EU Is Said to Consider Brexit Compromise on Transition Talks

  • May’s speech eased deadlock but breakthrough remains unlikely
  • Davis, Barnier to hold press conference at noon in Brussels

EU's Barnier Sees `New Dynamic' in Brexit Talks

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Theresa May’s Brexit concessions have started to ease the deadlock.

Even as both sides went into the fourth round of negotiations with fighting talk, European Union leaders are considering going some way to meet one of the U.K.’s demands. They are discussing bringing forward talks about the transition period that would follow Brexit, according to three people familiar with the situation who declined to be named.

The concession, while minor, would break the deadlock and make it easier for the U.K. to discuss the contentious divorce bill. The U.K.’s goal of moving talks on to trade next month is probably still out of reach, according to the people, who declined to be named as the deliberations aren’t public.

May’s speech last week in Florence, where she pledged to continue paying into the EU’s budget for two years after leaving and honor the U.K.’s financial commitments more broadly, hit some of the notes her European counterparts were hoping for. While the two sides are still far apart on key issues, such as the role of the European Court of Justice, her words may have opened the door to some flexibility at least in the way talks are structured.

Read more: Brexit Bill Swells on Pensions as EU Parliament Draws Red Lines

With just 18 months to go before it leaves the club, the U.K. needs to get the terms of the transition agreed in order to mitigate the uncertainty facing businesses, some of which are already relocating. May said in Florence she wants a two-year transition during which trading terms remain unchanged. The quid pro quo is that the U.K. must accept all of the EU’s rules while losing any say in how they are made.

October Summit

The concession on transition would happen at the EU summit in October, where leaders may discuss changing the mandate of chief negotiator Michel Barnier to allow him to talk about the bridging arrangements, according to the people. Governments are also considering whether to add language in their summit statement that assures the U.K. they are likely to accept a transition period, one of the people said.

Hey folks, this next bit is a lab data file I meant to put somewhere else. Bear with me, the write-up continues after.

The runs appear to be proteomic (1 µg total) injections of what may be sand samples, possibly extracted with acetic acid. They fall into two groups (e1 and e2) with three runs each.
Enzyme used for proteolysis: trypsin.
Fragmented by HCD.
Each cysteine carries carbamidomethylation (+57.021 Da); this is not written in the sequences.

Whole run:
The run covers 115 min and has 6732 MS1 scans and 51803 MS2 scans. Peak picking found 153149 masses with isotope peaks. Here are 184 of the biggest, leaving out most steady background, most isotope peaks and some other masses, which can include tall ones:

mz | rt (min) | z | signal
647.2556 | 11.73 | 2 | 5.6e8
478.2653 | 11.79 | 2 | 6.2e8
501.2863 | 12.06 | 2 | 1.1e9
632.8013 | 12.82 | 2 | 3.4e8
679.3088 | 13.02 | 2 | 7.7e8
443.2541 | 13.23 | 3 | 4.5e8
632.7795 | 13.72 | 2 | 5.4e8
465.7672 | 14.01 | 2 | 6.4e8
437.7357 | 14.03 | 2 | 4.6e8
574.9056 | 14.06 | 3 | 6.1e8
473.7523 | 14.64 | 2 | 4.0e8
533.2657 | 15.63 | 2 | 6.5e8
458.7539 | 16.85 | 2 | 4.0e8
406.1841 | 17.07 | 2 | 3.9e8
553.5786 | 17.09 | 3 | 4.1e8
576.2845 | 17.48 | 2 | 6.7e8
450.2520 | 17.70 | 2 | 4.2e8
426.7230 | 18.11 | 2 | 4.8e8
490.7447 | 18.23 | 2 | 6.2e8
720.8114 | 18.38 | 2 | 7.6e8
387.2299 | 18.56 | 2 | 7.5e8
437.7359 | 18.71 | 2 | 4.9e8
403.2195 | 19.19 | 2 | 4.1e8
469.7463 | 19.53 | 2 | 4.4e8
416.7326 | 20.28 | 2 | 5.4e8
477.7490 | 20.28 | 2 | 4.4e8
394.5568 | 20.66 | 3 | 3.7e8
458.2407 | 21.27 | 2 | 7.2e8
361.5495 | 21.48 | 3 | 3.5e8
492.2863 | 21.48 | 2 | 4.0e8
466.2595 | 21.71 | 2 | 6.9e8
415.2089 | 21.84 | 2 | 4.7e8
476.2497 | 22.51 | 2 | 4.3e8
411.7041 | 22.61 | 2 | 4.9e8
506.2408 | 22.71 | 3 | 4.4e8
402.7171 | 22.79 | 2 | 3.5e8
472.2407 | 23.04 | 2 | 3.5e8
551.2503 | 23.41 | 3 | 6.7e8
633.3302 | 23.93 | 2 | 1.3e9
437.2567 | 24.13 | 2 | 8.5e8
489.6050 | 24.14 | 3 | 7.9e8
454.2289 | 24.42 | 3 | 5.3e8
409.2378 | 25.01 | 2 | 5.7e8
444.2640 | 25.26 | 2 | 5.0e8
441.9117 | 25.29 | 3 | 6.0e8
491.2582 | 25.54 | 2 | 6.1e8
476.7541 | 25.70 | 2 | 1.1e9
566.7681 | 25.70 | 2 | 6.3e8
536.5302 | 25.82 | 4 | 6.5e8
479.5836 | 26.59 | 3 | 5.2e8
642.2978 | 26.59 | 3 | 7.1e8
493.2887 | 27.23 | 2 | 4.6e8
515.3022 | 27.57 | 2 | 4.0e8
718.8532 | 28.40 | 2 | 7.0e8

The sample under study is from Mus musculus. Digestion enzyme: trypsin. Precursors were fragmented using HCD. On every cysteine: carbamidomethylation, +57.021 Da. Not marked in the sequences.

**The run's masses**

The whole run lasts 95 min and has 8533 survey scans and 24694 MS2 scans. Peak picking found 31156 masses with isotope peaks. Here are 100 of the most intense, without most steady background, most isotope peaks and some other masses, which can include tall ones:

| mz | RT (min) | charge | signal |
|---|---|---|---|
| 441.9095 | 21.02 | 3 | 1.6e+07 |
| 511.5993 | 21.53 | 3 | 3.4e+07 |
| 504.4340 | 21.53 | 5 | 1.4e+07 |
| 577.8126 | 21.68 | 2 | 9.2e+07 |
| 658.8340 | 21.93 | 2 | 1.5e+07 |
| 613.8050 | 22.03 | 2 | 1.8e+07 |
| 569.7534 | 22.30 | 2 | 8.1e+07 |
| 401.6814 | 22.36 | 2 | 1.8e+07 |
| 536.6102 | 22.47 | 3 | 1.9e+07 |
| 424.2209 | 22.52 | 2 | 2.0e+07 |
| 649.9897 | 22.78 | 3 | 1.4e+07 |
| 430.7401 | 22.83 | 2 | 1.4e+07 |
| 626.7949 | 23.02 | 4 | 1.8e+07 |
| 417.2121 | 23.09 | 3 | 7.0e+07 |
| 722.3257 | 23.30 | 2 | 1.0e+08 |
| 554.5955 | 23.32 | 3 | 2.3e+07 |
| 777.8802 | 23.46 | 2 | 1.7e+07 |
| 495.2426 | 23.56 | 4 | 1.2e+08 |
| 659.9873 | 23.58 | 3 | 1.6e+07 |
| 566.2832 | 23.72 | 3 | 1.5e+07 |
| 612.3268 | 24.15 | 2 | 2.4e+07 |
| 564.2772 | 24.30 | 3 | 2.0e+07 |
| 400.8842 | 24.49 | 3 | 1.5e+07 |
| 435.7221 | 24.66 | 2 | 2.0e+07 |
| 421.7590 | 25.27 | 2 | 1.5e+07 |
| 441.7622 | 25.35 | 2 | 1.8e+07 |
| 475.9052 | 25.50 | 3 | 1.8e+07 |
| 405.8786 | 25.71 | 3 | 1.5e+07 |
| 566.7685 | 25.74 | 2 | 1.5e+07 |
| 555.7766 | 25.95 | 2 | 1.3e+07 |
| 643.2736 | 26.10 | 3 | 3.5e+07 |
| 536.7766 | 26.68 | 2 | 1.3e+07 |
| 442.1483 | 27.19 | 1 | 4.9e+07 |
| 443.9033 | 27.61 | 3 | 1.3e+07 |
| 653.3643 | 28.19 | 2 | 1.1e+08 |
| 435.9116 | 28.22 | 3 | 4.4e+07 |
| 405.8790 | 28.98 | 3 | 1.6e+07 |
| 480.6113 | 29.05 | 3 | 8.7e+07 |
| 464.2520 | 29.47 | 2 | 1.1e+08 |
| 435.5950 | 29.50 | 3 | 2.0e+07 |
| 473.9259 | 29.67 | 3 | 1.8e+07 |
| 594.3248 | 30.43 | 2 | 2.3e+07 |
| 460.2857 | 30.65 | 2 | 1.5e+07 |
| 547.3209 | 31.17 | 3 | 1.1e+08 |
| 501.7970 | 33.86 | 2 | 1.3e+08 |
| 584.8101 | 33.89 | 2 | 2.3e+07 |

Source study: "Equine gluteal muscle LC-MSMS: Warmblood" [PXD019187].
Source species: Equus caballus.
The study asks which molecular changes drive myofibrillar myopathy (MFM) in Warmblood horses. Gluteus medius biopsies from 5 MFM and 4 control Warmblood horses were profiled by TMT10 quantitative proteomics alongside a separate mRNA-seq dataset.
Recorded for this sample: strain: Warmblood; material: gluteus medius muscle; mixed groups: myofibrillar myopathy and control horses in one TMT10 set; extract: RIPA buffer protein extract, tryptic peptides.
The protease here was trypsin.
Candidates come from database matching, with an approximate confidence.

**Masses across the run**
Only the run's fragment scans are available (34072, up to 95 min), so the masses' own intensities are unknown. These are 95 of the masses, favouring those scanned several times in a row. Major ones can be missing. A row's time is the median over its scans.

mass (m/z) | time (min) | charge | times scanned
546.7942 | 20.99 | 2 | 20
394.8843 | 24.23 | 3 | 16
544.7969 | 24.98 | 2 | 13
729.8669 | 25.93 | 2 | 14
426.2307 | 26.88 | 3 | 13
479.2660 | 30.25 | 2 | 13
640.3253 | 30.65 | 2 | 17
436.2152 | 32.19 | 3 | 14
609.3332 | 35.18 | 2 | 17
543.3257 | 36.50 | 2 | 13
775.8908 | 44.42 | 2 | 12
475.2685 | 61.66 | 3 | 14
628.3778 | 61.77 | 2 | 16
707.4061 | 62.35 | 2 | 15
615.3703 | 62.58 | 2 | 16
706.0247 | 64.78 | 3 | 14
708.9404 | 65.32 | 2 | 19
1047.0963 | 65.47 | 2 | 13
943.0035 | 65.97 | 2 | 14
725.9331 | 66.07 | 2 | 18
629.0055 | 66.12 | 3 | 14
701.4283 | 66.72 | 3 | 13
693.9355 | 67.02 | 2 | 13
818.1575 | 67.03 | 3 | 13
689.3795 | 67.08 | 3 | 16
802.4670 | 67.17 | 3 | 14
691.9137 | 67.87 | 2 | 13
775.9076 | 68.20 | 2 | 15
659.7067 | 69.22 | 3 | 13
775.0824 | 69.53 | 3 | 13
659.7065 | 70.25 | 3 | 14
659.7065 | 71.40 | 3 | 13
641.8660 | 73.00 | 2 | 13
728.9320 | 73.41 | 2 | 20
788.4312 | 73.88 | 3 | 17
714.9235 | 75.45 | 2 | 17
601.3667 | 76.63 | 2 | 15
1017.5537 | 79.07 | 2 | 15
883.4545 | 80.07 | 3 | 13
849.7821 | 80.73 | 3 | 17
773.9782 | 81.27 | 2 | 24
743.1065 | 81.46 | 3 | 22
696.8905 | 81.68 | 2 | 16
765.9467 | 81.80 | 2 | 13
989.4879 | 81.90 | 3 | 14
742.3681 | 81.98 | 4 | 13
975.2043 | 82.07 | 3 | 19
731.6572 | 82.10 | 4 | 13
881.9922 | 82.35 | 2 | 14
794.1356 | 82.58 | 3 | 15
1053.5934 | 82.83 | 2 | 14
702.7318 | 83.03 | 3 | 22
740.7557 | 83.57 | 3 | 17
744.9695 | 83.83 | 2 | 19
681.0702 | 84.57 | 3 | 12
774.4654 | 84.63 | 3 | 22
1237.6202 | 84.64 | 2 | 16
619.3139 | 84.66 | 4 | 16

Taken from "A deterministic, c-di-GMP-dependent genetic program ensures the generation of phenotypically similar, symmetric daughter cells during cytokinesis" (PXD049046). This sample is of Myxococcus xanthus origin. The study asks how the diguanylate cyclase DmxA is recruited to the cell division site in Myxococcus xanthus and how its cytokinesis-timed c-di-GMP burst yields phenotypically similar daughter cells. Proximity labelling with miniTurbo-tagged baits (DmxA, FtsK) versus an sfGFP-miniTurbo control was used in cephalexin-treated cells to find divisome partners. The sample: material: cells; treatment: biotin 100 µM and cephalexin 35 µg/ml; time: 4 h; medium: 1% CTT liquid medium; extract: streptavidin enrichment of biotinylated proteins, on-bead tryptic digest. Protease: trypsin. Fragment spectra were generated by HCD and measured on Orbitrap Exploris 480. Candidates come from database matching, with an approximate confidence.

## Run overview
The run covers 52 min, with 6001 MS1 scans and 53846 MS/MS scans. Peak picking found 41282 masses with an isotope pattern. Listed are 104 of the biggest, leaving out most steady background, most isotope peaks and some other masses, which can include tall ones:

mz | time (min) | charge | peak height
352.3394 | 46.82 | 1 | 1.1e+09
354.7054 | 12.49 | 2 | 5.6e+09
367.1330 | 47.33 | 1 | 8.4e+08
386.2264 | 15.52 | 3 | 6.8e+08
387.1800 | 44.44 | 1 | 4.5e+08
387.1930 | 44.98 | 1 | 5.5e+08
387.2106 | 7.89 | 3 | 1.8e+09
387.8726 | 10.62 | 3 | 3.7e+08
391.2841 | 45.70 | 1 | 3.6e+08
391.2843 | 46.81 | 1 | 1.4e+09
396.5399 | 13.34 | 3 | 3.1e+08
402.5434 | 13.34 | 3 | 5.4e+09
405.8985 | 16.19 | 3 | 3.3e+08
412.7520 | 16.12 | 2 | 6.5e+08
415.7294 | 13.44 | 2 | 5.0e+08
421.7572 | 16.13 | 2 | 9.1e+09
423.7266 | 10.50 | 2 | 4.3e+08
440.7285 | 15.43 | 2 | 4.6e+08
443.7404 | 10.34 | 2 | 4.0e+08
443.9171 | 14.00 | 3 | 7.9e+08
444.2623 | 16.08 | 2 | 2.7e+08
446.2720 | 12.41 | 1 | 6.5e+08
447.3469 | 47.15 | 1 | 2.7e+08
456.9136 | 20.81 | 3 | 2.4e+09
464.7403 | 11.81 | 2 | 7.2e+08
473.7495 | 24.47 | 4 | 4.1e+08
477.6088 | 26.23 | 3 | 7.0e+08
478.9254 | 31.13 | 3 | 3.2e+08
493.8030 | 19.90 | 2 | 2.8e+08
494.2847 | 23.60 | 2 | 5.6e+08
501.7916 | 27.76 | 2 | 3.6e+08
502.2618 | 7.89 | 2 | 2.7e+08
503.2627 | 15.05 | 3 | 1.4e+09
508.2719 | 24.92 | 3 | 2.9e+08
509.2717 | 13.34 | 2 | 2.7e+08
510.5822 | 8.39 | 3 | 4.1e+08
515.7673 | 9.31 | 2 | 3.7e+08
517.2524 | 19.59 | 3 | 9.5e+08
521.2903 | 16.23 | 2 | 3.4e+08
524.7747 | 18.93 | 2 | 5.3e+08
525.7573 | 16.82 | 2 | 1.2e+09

Initially Barnier insisted that transition could only be discussed after the separation terms and the outline of the future trade relationship were agreed. He signaled on Monday that his mandate could be revised, but it would be up to EU leaders.

Red Lines

EU governments must approve the U.K.’s plans for a transition, and it can happen only if the two sides strike an overall deal on the British departure before March 2019. They still insist that talks must show “sufficient progress” on the three main separation issues of the bill, the rights of EU citizens in the U.K. and the Irish border before negotiations can start on trade. The definition of “sufficient progress” has always been open to interpretation.

European Parliament President Antonio Tajani will meet the chamber’s political party leaders on Thursday to discuss Brexit, ahead of a resolution to be voted on next week. The resolution may include a line that “partial links between divorce and transitional might be explored at October European Council,” according to a summary of the draft document obtained by Bloomberg on Wednesday.

Still, the draft resolution also offered a reminder of how far apart the two sides still are. The assembly, which has veto power over the final deal, wants the European Court of Justice to have jurisdiction in the U.K. during any transition, which Brexit Secretary David Davis ruled out as recently as last weekend. It also wants freedom of movement during the transition, while the U.K. wants to register Europeans entering Britain after 2019. Ireland, which will become home to the U.K.’s European border and wants as long a transition as possible, said today the transition could last as long as four years.

Barnier and Davis will outline the progress made during four days of talks at a news conference at noon in Brussels on Thursday. Later in the day, Prime Minister Theresa May will head to Tallinn for a dinner with EU leaders where she’s expected to flesh out some of the points she made in last week’s speech. Brexit isn’t on the formal agenda at the summit.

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